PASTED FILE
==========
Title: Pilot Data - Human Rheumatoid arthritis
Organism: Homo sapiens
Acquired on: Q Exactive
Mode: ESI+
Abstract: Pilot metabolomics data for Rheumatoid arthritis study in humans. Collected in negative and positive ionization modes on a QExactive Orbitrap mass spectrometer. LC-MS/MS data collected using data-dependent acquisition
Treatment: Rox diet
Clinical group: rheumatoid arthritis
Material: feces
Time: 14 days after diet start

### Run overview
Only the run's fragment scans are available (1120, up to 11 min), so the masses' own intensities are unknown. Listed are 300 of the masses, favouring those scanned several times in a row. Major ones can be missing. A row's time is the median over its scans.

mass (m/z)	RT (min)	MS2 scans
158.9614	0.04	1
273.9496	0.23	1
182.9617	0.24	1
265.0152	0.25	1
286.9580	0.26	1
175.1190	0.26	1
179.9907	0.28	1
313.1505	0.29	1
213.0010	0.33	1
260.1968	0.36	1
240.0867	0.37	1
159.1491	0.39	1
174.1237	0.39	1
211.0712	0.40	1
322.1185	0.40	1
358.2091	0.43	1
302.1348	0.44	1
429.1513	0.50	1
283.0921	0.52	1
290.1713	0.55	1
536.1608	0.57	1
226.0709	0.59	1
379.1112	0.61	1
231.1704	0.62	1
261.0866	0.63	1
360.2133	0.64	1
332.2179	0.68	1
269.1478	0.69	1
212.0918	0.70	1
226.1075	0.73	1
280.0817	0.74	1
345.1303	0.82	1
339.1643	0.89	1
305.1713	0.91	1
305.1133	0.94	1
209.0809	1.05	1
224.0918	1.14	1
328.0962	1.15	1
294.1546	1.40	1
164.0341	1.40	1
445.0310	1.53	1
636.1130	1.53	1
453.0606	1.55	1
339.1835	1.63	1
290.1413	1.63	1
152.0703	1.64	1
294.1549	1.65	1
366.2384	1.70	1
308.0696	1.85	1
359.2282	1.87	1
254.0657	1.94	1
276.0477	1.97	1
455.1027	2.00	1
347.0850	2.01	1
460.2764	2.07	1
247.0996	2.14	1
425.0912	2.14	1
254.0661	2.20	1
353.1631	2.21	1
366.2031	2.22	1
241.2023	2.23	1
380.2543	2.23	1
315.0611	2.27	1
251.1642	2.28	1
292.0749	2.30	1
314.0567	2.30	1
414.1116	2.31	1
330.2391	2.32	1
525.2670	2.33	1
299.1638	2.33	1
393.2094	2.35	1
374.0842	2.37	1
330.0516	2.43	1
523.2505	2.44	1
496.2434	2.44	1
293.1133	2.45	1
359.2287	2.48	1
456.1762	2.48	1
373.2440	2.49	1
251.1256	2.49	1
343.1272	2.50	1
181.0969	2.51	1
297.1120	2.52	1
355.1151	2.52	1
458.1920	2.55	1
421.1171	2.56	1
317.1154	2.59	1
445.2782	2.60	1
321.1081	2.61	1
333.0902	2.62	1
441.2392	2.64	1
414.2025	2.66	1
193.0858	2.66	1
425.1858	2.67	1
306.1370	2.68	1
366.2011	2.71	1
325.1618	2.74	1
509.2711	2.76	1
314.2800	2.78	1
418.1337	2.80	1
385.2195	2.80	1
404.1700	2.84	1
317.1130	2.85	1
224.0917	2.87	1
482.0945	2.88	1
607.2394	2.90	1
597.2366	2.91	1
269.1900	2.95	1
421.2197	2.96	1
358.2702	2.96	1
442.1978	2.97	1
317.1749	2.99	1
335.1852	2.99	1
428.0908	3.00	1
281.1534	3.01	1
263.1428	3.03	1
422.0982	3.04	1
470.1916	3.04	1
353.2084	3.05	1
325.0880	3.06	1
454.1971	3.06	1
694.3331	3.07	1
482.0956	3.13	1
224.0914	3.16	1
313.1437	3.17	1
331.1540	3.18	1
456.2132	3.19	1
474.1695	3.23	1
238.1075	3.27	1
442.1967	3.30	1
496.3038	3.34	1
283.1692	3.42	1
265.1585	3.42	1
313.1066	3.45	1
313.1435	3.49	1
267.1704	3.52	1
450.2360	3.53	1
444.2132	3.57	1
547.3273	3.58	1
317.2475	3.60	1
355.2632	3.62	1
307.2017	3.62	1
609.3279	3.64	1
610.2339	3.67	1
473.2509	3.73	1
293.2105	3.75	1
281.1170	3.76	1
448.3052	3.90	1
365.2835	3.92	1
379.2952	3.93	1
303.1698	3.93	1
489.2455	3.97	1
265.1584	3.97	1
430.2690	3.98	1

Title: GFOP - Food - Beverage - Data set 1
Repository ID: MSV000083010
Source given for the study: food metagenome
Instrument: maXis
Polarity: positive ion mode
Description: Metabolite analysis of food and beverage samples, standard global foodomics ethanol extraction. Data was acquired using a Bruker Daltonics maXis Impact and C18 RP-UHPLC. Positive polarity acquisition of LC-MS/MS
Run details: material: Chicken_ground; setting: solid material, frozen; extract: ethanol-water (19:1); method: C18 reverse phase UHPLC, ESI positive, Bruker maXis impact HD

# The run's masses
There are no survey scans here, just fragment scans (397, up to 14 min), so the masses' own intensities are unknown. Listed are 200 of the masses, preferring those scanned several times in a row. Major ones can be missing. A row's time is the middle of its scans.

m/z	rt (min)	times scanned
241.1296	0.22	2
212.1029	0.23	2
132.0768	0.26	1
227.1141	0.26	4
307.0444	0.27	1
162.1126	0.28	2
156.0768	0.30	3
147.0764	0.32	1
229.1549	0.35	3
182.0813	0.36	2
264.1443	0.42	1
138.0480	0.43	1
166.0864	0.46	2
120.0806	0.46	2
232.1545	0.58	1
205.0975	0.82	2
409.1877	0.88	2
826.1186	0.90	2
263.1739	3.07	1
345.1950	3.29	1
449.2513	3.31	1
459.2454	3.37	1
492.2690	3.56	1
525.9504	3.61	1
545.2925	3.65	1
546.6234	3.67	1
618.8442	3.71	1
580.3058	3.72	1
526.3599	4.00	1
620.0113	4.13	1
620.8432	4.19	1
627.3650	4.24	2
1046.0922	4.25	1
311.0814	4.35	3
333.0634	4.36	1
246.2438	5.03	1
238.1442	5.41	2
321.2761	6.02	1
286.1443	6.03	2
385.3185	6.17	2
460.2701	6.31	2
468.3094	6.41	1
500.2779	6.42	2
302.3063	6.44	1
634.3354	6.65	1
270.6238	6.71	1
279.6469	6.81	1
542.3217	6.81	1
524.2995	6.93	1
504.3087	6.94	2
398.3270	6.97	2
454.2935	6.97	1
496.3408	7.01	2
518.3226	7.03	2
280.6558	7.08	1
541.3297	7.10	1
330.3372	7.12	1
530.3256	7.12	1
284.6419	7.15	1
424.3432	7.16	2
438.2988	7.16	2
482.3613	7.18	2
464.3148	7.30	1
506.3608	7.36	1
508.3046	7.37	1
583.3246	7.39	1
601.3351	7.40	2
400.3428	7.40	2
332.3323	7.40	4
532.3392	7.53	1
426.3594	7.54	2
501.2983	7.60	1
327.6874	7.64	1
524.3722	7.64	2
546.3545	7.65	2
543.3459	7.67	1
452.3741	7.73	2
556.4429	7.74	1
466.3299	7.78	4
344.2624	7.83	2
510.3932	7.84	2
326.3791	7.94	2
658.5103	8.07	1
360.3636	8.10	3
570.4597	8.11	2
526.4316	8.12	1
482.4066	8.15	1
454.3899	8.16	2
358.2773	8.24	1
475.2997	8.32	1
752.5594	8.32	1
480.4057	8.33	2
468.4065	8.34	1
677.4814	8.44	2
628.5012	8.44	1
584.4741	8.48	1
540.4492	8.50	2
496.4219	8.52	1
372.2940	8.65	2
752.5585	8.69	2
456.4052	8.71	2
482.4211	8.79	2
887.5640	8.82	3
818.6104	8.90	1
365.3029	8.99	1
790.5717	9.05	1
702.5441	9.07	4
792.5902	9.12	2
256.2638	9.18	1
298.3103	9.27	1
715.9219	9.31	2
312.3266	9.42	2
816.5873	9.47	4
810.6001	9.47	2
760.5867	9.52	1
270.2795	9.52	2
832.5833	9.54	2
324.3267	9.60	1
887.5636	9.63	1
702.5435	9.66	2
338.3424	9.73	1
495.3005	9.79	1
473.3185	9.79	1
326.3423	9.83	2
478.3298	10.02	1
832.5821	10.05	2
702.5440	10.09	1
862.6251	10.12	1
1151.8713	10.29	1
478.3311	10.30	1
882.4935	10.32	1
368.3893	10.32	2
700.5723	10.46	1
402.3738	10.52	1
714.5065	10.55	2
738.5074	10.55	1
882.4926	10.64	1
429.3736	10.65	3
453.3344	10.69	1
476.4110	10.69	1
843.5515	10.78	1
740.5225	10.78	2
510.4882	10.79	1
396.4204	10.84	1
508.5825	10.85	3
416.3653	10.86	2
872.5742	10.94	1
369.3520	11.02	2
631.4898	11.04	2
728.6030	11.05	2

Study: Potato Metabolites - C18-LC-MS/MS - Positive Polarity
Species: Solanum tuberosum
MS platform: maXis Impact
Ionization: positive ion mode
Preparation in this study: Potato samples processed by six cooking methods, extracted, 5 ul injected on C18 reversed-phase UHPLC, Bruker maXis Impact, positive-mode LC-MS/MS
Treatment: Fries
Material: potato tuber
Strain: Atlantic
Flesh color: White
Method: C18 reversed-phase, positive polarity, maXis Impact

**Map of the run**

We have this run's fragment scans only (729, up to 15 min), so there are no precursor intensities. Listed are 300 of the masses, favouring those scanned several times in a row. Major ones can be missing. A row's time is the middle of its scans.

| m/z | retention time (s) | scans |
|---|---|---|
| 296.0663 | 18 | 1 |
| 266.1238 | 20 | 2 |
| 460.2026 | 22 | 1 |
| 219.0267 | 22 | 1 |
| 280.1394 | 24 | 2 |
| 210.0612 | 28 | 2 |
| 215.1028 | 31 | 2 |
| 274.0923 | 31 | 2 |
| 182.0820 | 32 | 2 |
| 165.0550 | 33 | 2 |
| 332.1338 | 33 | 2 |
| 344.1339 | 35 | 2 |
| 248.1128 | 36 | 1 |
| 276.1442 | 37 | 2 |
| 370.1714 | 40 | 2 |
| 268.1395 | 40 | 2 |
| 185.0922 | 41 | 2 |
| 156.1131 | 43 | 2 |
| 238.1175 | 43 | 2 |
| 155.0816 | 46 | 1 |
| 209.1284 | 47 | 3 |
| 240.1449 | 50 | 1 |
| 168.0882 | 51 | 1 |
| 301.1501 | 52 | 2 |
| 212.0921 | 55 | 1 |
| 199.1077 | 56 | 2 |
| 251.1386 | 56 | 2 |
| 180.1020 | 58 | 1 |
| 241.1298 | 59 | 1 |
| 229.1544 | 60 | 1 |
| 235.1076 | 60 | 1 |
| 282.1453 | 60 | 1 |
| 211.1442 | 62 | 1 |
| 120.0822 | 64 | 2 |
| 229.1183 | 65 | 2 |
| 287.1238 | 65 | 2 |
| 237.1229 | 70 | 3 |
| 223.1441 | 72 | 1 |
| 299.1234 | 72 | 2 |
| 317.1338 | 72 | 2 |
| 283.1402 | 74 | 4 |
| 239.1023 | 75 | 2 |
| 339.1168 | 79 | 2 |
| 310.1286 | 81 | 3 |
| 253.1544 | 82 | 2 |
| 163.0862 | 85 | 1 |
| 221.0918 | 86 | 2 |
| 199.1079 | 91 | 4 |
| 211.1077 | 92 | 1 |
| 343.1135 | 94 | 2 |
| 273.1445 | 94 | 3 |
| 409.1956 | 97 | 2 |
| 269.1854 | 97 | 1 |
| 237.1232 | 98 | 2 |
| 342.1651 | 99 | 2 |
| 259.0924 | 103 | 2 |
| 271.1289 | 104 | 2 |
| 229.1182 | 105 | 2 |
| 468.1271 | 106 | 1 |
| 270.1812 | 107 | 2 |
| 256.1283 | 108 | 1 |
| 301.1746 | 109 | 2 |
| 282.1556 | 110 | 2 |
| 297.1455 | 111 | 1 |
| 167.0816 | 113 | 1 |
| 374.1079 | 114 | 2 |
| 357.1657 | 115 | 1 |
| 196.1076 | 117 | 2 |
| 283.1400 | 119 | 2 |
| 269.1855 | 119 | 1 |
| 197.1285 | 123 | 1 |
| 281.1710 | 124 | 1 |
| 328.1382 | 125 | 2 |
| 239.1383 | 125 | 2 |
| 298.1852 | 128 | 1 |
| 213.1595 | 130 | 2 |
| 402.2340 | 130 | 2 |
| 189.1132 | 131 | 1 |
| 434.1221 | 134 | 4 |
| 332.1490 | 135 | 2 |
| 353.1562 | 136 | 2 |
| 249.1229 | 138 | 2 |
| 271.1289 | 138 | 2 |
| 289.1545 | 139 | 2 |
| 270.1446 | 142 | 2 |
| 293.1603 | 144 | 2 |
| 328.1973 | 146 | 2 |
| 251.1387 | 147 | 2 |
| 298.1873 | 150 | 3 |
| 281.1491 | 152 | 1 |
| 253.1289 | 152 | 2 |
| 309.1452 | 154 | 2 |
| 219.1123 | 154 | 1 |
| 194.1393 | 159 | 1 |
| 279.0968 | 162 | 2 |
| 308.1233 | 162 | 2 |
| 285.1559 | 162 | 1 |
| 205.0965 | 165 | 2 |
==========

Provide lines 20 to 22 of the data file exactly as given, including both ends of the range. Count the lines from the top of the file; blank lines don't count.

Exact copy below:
313.1505	0.29	1
213.0010	0.33	1
260.1968	0.36	1